After graduating high school in 2003, I was eager to serve my country. Due to the fact that the president at that time, the honorable President Bush, was not accepting applications from untrained 18-year-old men for his special task force, I figured the Marine Corps would be the next best option. After nearly a year, I completed all my entry-level training. From boot camp to my occupation training, I then returned to the quiet little nest that was Marine Corps Recruit Depot San Diego. With no bad guys in site, I was far from any war going on at that time. Six years later, I found myself transiting to Iraq in hopes to finally do my part in this nation's lengthy endeavor. By the time I arrived in 2009, the war in Iraq had transitioned from a constant parade of bombs, bullets and body bags, to humanitarian operations and skillful execution of removing the few remaining Marine Corps combat elements still in country. After nine months, I didn’t fire a single shot. Less than five months after returning home, I was back in the dirt. This time, a mountainous environment, full of rocks, hills and mortar fire. In less than a month, the enemy was engaging our camp and our Marine units all over Helmand province. After eight months in country, I had traveled, patrolled and shook hands with Marines, locals, and other service members in three different provinces of Afghanistan. By October, my time was up.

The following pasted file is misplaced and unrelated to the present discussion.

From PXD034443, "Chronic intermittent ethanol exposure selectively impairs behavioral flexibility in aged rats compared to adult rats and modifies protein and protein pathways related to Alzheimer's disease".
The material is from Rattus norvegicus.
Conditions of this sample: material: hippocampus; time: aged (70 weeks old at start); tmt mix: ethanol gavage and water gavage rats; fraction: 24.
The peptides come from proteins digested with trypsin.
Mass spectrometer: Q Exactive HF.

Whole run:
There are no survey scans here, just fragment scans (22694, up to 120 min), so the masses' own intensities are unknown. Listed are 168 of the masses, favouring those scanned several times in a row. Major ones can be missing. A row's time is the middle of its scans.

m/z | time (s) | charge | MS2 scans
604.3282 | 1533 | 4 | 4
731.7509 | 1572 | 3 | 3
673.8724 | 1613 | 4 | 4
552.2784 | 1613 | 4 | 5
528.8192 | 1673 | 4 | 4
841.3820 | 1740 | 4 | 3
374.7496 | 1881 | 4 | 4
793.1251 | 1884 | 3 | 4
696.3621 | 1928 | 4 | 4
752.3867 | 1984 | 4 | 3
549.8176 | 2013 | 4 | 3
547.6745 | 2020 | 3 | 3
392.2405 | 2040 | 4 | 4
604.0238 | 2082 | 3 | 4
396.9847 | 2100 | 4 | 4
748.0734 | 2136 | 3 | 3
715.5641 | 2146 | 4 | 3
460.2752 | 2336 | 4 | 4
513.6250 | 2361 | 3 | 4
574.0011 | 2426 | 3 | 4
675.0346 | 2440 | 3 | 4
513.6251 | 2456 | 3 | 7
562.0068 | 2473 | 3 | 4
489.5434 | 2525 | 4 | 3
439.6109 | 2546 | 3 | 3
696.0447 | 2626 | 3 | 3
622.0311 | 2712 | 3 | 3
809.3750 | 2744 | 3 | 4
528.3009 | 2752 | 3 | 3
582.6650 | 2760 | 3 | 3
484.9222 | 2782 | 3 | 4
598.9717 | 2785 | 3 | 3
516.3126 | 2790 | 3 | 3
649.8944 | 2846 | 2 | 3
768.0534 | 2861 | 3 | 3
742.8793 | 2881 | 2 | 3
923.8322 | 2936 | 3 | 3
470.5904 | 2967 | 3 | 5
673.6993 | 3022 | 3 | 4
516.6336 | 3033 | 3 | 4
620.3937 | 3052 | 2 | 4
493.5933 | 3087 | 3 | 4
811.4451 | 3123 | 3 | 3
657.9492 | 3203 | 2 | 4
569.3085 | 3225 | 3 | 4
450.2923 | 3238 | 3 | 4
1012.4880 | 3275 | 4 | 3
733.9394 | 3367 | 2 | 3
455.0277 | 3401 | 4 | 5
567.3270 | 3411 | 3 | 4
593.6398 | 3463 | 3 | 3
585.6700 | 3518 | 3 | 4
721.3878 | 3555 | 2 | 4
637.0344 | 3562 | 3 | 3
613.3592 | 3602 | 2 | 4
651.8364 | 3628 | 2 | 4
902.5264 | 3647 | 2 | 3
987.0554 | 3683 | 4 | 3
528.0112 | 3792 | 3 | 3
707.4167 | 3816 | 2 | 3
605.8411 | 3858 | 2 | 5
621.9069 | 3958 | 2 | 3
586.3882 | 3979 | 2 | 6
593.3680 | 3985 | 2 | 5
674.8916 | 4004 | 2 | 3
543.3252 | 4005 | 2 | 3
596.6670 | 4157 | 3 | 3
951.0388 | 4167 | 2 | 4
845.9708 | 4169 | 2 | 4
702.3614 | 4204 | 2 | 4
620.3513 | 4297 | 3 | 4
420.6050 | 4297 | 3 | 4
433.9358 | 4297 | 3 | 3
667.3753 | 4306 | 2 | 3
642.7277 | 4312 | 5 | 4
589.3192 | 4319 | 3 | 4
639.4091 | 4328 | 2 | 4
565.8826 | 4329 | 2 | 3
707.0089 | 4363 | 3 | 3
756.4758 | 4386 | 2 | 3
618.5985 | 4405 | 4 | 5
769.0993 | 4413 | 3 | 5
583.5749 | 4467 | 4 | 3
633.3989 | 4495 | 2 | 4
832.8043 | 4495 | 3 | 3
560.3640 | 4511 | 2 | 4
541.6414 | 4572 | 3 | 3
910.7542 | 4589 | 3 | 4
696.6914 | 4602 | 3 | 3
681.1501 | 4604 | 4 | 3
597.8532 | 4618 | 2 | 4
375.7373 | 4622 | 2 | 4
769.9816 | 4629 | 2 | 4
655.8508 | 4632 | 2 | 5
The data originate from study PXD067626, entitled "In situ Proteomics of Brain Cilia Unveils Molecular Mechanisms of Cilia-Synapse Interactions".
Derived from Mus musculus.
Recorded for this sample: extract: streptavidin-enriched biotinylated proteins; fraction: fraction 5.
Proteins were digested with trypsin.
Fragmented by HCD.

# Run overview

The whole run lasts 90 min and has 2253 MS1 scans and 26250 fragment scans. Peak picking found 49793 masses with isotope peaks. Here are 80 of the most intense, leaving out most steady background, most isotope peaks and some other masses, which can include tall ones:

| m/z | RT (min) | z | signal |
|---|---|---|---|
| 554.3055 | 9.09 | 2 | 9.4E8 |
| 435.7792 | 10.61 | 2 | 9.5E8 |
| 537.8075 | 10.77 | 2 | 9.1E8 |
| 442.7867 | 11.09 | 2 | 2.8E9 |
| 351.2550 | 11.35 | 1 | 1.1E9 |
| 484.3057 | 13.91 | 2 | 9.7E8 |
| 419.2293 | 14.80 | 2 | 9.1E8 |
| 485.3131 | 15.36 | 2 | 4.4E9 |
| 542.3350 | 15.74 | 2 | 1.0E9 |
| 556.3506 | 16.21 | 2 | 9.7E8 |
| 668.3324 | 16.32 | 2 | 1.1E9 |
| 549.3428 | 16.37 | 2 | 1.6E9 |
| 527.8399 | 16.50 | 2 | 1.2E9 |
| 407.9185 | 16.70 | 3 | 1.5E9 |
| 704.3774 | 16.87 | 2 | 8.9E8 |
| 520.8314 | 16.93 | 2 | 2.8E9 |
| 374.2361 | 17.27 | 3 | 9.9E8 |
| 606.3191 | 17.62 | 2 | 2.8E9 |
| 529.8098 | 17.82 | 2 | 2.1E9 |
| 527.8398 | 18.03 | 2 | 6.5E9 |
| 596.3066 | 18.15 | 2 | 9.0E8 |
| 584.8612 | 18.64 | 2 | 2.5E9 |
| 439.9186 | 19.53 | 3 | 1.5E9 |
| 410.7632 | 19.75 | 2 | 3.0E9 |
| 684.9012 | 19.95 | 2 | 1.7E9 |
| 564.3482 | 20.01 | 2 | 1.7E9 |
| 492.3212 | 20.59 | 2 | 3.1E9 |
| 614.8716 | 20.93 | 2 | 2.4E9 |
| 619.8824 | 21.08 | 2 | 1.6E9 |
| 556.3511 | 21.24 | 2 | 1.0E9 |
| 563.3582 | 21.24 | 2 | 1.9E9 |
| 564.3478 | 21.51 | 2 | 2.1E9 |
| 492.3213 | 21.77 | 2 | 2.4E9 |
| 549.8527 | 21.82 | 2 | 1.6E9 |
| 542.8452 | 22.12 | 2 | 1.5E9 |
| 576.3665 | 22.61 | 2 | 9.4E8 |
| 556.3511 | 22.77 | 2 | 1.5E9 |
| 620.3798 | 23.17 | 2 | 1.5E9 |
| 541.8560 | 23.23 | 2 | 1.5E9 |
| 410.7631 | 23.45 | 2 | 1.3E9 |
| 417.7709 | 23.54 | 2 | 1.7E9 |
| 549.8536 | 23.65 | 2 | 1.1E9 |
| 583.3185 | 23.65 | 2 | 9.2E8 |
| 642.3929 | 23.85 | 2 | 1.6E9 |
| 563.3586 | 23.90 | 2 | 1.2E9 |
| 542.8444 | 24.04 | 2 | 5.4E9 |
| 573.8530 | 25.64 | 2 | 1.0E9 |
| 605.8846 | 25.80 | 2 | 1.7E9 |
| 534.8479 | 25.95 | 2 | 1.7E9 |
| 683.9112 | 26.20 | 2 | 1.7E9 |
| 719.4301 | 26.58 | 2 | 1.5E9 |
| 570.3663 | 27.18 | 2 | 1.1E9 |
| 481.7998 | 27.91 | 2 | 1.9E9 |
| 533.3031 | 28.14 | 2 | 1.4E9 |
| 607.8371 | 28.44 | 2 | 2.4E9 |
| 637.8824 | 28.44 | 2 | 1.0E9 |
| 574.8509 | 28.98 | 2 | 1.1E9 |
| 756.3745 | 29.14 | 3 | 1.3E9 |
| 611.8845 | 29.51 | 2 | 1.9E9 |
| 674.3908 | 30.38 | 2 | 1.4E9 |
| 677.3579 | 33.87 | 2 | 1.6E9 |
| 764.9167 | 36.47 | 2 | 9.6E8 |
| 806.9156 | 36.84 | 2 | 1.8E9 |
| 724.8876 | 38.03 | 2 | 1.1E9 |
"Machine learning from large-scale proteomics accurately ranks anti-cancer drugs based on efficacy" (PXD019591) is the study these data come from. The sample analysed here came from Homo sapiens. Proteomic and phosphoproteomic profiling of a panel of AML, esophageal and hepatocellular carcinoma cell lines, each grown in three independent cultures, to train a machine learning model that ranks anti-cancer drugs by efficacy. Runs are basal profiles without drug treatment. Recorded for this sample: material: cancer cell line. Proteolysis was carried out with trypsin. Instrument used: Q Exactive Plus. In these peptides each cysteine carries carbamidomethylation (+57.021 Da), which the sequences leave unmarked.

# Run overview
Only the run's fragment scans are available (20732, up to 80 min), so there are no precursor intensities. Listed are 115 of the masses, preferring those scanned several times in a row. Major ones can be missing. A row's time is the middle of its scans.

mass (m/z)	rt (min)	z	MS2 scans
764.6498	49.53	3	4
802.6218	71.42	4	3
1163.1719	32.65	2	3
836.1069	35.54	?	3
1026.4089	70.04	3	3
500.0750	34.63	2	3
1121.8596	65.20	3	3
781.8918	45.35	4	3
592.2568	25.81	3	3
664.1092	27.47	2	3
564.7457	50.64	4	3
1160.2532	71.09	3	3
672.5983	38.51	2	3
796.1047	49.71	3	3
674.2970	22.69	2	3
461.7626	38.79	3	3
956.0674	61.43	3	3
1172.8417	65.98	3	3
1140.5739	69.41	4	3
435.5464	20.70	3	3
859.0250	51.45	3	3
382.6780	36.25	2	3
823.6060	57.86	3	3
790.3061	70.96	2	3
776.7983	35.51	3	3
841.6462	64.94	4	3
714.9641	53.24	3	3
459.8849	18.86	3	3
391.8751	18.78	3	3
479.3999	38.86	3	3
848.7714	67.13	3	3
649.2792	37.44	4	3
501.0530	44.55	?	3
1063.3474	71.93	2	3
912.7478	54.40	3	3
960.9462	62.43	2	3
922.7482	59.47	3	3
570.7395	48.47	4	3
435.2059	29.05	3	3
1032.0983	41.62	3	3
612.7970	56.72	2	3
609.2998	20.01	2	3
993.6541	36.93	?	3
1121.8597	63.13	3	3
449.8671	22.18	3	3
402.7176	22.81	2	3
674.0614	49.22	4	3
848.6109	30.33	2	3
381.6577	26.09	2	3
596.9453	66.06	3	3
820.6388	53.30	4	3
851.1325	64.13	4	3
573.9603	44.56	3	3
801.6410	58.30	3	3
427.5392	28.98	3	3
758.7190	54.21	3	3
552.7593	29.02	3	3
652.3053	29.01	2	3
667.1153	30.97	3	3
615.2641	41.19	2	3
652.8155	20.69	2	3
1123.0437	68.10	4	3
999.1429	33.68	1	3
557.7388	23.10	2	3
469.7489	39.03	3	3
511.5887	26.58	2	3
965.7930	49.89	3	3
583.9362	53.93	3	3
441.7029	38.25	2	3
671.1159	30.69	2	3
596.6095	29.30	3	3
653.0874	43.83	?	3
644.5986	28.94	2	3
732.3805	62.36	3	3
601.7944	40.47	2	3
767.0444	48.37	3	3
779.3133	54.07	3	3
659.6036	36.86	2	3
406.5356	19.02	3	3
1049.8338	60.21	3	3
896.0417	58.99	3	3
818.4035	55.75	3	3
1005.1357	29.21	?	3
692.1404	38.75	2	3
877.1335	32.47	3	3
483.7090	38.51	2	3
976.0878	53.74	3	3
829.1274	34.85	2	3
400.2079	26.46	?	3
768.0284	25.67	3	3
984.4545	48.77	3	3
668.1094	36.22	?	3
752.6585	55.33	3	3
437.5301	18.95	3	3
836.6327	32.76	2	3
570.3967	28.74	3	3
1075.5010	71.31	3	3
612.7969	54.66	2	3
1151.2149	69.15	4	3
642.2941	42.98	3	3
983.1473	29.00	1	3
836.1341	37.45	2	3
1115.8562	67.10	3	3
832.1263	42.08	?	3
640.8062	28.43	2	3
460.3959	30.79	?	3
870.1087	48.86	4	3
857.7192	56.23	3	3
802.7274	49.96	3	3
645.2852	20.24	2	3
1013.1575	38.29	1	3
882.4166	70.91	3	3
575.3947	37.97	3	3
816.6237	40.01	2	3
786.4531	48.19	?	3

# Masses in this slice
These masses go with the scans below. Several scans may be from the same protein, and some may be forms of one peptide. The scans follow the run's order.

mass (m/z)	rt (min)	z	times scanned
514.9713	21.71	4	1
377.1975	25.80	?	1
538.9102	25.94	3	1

The deployment was far from over, but my last patrol landed my bloody body on a casualty evacuation helicopter bound for the hospital and within weeks, I was stateside. After nearly a month, doctors determined I would lose my left eye, my right would suffer irreversible damage, leaving me legally blind, and my rockin' hot body was reduced to mush, simply because they didn’t have a decent gym at the naval hospital I was currently posted at. By 2013 I was cleared medically and physically fit, with limitations, to return to the fleet and continue work as a United States Marine.